Everybody Rise: A Novel
St. Martin’s Press (August 2015), hardcover (ISBN 1250077176 / 9781250077172)
Fiction, 384 pages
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“Work just gets in the way of life,” Camilla Rutherford observes to Evelyn Beegan somewhere near the halfway point of Stephanie Clifford’s debut novel, Everybody Rise. Who hadn’t felt that way at one time or another, honestly, no matter how much we might actually like our work? But most of us have to figure out a way to incorporate work into life, or schedule life around work–we don’t get to choose life over work. It’s literally a luxury very few can afford. Old-money New Yorkers like Camilla are among the very few. Evelyn wants to be among them, but acting like she is doesn’t necessarily make it so–ultimately, it may come to make it very much the opposite.
Evelyn’s long been ambivalent about her social-climbing mother’s ambitions for her, and even among the friends she’s known since prep school, she’s seen herself on the fringes. However, the fringes are a good place to study what’s happening on the inside, and when Evelyn lands a job recruiting members to a new social-networking site aimed at young elites, she thinks she just might be where she belongs. But in order to recruit, she has to mingle, and this kind of mingling take money.
The money doesn’t worry Evelyn all that much, not at first–she may not have quite enough of it to keep up on her own, but surely her parents will help, especially now that she’s finally among the people her mother wants her to be with? Surely they would, if not for that bribery investigation and potential Federal indictment hanging over her father’s head–most of their money is going to legal costs these days. Well, until all that gets sorted out, she’s got credit cards, and isn’t this what “credit” is for?
Stephanie Clifford’s most obvious influence here is Edith Wharton. While Everybody Rise is nowhere near the downer that House of Mirth is (one of the all-time ironically-titled classics, by the way), the rise and fall of Evelyn Beegan is largely predictable, and neither she not most of the characters surrounding her are terribly sympathetic. All of this frequently tried my patience, and yet I lapped this novel up. There’s a degree of comfort and a sense of validation when a novel does more or less exactly what you expect of it; sometimes infuriating characters can be more engaging than sympathetic ones; and when a story is told with as much intelligence and knowing humor as this is, it all works.
I suspect I’d have adored Everybody Rise if I were no older than my mid-thirties, and I’m certain I’d have been more patient with this particular story at that stage of my reading–and personal–life than in my current one. Here, I can say I liked it, and it’s been so highly praised that I’m glad I read it to see for myself…but I’m also glad I used my library card for this one.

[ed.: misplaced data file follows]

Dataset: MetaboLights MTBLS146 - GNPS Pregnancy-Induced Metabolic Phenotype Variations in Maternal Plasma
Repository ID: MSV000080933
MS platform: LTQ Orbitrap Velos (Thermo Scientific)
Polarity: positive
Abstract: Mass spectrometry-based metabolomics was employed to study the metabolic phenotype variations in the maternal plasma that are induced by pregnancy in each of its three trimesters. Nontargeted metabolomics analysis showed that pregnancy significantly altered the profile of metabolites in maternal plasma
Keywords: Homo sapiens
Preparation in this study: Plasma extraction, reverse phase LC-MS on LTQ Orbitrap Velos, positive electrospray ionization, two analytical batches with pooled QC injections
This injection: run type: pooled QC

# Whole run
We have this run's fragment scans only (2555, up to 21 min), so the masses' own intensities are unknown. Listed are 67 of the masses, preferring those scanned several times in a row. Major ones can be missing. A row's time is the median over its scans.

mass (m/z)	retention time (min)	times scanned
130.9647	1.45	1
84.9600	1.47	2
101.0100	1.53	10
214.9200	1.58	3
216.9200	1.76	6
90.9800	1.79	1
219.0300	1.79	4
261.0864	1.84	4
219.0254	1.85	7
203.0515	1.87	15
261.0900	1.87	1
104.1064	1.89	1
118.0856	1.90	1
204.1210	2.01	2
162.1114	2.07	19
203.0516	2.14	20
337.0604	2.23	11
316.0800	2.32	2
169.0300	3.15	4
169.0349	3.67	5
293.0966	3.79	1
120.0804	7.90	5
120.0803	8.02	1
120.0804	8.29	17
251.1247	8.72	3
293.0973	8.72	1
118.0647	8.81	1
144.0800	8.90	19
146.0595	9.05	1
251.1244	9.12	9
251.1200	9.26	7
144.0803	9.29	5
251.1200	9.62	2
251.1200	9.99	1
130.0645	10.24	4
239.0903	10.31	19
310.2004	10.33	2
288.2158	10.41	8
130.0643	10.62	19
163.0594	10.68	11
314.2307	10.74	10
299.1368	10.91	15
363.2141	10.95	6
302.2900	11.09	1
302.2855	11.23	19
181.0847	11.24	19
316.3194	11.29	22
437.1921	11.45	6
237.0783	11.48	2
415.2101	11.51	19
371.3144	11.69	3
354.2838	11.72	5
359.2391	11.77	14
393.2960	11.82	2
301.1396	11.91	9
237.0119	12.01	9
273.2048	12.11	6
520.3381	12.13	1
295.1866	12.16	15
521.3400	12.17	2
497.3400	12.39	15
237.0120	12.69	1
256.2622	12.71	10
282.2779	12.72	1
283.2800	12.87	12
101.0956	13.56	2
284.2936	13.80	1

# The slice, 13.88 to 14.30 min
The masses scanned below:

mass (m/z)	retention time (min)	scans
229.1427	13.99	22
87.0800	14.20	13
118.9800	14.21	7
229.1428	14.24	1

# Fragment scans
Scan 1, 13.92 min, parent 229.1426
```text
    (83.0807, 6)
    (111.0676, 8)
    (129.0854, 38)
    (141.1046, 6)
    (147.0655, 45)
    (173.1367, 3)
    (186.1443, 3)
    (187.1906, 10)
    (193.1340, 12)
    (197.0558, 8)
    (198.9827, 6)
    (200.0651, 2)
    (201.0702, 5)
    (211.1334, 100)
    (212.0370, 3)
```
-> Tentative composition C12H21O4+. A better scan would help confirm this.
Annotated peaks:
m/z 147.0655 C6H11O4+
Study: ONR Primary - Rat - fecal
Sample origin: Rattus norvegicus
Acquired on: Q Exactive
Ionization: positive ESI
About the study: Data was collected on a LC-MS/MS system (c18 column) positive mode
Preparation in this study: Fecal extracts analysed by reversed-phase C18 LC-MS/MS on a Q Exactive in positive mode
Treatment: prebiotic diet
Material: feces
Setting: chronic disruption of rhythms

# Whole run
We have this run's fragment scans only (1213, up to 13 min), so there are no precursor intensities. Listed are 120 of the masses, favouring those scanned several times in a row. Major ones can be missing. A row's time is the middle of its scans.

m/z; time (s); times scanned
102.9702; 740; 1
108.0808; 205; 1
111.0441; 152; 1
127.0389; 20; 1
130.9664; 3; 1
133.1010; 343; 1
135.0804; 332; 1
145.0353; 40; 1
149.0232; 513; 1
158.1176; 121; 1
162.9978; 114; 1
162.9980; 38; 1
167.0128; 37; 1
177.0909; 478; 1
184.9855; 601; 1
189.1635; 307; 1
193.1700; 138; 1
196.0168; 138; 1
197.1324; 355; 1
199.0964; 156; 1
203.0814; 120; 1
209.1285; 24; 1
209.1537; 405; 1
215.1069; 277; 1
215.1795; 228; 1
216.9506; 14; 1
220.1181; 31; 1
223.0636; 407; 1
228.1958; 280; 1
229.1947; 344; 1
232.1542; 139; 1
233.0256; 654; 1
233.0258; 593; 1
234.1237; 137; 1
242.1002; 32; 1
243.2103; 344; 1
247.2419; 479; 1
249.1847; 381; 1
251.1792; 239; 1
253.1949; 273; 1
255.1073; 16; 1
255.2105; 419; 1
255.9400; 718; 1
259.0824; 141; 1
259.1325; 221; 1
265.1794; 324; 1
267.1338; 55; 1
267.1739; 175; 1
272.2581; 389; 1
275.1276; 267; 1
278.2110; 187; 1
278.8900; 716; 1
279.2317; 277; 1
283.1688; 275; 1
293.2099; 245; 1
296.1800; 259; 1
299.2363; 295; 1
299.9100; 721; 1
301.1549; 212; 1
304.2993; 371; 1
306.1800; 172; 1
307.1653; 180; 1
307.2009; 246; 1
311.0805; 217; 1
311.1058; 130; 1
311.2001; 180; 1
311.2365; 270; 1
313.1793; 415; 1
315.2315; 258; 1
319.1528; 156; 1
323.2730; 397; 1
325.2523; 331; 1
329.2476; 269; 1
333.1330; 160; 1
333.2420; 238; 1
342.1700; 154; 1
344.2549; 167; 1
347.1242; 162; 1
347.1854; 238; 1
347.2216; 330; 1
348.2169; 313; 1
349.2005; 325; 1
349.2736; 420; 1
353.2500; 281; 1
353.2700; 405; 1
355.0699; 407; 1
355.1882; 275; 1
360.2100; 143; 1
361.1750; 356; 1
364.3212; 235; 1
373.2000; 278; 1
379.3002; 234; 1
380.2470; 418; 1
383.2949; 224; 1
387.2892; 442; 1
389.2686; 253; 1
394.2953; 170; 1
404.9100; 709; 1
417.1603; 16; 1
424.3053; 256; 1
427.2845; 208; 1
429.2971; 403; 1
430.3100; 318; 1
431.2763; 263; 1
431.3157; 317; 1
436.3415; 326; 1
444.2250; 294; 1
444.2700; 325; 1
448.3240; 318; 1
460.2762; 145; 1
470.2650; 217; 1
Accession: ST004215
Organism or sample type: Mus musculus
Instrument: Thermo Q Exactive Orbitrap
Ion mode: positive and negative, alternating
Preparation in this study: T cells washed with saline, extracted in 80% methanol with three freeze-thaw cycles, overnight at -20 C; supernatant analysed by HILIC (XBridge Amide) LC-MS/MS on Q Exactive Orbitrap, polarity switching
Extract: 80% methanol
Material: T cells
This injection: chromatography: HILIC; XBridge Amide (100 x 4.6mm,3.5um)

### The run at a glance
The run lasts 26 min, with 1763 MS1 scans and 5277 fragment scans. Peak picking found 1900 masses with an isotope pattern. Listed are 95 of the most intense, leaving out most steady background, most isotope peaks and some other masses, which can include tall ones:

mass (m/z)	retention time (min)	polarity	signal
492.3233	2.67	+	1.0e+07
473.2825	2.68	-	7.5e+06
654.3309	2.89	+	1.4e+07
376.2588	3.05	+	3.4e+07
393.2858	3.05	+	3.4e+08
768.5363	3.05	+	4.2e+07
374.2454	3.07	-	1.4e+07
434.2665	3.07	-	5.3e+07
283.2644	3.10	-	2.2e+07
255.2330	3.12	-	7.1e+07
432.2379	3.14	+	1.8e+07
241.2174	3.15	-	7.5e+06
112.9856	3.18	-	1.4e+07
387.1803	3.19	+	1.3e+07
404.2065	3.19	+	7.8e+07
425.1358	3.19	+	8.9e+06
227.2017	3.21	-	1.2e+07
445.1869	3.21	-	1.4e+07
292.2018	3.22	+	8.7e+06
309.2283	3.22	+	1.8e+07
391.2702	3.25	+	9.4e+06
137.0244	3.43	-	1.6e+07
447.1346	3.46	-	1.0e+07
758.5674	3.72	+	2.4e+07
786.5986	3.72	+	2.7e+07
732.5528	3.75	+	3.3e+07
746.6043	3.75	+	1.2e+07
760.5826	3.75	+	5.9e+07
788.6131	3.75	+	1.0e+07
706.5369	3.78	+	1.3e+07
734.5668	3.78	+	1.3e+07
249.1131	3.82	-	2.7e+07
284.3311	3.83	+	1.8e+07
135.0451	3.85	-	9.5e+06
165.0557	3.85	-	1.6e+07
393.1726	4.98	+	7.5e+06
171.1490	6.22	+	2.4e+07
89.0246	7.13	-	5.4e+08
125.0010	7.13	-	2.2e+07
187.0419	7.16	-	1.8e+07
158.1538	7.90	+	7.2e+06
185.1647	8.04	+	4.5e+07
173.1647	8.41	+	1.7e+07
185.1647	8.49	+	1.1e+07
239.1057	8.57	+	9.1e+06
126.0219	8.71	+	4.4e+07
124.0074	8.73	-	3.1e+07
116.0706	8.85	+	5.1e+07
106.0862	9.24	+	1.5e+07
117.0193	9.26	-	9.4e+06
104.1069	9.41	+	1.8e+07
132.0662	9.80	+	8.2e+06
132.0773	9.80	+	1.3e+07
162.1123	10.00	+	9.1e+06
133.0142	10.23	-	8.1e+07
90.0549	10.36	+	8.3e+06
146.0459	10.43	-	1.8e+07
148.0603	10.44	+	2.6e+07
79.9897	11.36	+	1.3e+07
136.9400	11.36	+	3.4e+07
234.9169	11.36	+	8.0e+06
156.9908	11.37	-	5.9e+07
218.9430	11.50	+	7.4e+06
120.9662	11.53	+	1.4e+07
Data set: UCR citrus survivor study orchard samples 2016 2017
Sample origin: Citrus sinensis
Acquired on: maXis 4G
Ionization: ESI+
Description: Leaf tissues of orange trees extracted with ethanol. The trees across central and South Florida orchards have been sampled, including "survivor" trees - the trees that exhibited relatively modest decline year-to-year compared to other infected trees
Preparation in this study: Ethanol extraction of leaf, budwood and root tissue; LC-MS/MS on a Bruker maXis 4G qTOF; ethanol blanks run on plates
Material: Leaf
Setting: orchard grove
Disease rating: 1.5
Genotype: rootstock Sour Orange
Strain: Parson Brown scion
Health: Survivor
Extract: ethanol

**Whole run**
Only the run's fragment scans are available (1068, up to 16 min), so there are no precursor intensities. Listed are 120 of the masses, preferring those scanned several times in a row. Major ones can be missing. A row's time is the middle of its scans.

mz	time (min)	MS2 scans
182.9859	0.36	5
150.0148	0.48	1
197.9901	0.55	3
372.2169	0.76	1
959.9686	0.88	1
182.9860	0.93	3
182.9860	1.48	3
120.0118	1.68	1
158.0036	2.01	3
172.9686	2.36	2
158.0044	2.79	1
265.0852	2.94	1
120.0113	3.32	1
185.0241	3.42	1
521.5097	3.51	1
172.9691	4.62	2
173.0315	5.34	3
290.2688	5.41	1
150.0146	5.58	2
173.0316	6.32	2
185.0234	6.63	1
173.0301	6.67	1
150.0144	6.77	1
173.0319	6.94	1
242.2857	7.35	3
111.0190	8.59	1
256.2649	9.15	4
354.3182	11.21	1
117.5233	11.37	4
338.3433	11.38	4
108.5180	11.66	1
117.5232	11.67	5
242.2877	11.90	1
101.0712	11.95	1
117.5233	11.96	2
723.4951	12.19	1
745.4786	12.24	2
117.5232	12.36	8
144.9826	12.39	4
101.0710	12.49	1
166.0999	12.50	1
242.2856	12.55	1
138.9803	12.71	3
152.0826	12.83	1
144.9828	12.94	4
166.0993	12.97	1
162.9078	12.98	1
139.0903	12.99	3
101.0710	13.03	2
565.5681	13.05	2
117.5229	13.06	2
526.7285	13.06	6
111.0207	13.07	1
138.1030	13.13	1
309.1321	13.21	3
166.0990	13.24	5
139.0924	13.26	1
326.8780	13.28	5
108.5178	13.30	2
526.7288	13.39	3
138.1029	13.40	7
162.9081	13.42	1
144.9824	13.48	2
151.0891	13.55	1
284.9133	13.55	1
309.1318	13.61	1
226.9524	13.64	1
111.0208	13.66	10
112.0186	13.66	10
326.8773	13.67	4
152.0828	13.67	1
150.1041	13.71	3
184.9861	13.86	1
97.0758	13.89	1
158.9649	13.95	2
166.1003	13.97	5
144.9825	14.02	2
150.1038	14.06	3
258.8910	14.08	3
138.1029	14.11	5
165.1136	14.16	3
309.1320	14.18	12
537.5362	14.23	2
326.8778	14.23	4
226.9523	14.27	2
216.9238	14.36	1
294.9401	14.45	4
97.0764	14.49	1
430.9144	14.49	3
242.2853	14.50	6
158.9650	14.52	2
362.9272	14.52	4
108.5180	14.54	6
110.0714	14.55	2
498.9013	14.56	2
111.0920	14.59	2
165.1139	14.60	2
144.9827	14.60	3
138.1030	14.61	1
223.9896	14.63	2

Rating: 3.5 of 5
Everyone yearns to belong, to be part of the “in crowd,” but how far are you willing to go to be accepted? In the case of bright, funny and socially ambitious Evelyn Beegan, the answer is much too far…
At 26, Evelyn is determined to carve her own path in life and free herself from the influence of her social-climbing mother, who propelled her through prep school and onto New York’s glamorous Upper East Side. Evelyn has long felt like an outsider to her privileged peers, but when she gets a job at a social network aimed at the elite, she’s forced to embrace them.
Recruiting new members for the site, Evelyn steps into a promised land of Adirondack camps, Newport cottages and Southampton clubs thick with socialites and Wall Streeters. Despite herself, Evelyn finds the lure of belonging intoxicating, and starts trying to pass as old money herself. When her father, a crusading class-action lawyer, is indicted for bribery, Evelyn must contend with her own family’s downfall as she keeps up appearances in her new life, grasping with increasing desperation as the ground underneath her begins to give way.
“‘Your pearl earrings are rather worn down. They’re starting to look like molars,’ Barbara Beegan said to her daughter, poking with a cocktail knife at pâté that was so warmed by the sun that it was nearly the consistency of butter. ‘Don’t you ever take them off?’
“Evelyn’s right hand jolted up to her ear and rubbed at an earring, which did feel lumpy. She’d bought them as a prep-school graduation gift for herself, and over the years, wearing them during showers and swims and tennis games must have eaten away at the earrings’ round perfection, but it wasn’t something she’d noticed until now. ‘You wanted me to wear them,’ she said.
“‘I wanted you to look like you were dressing to watch the lacrosse game, not playing in it. You could at least polish them every now and then. People must wonder if you can’t take care of your things. I think this pâté has salmonella. Can’t you find something else to put out?’
“Evelyn sidled along the edge of the 1985 beige Mercedes. Her mother had bought it, used, after Evelyn’s orientation at Sheffield, her prep school, once Barbara saw none of the old-money mothers would deign to drive a fresh-off-the-lot BMW like the Beegans had shown up in. The Mercedes was parked just a few inches from the next car, an aged Volvo-there was hardly a post-1996 car to be seen on the field-and Evelyn opened the door to slide her hand into a picnic basket in the backseat. She groped wedges of warm cheese in Saran Wrap, warm wine … a warm container of cream cheese? No, olive tapenade; and, guessing that the tapenade was the least likely to cause food poisoning, retrieved that. A roar went up from First Field, a few hundred yards away; the crowd approved of her choice.”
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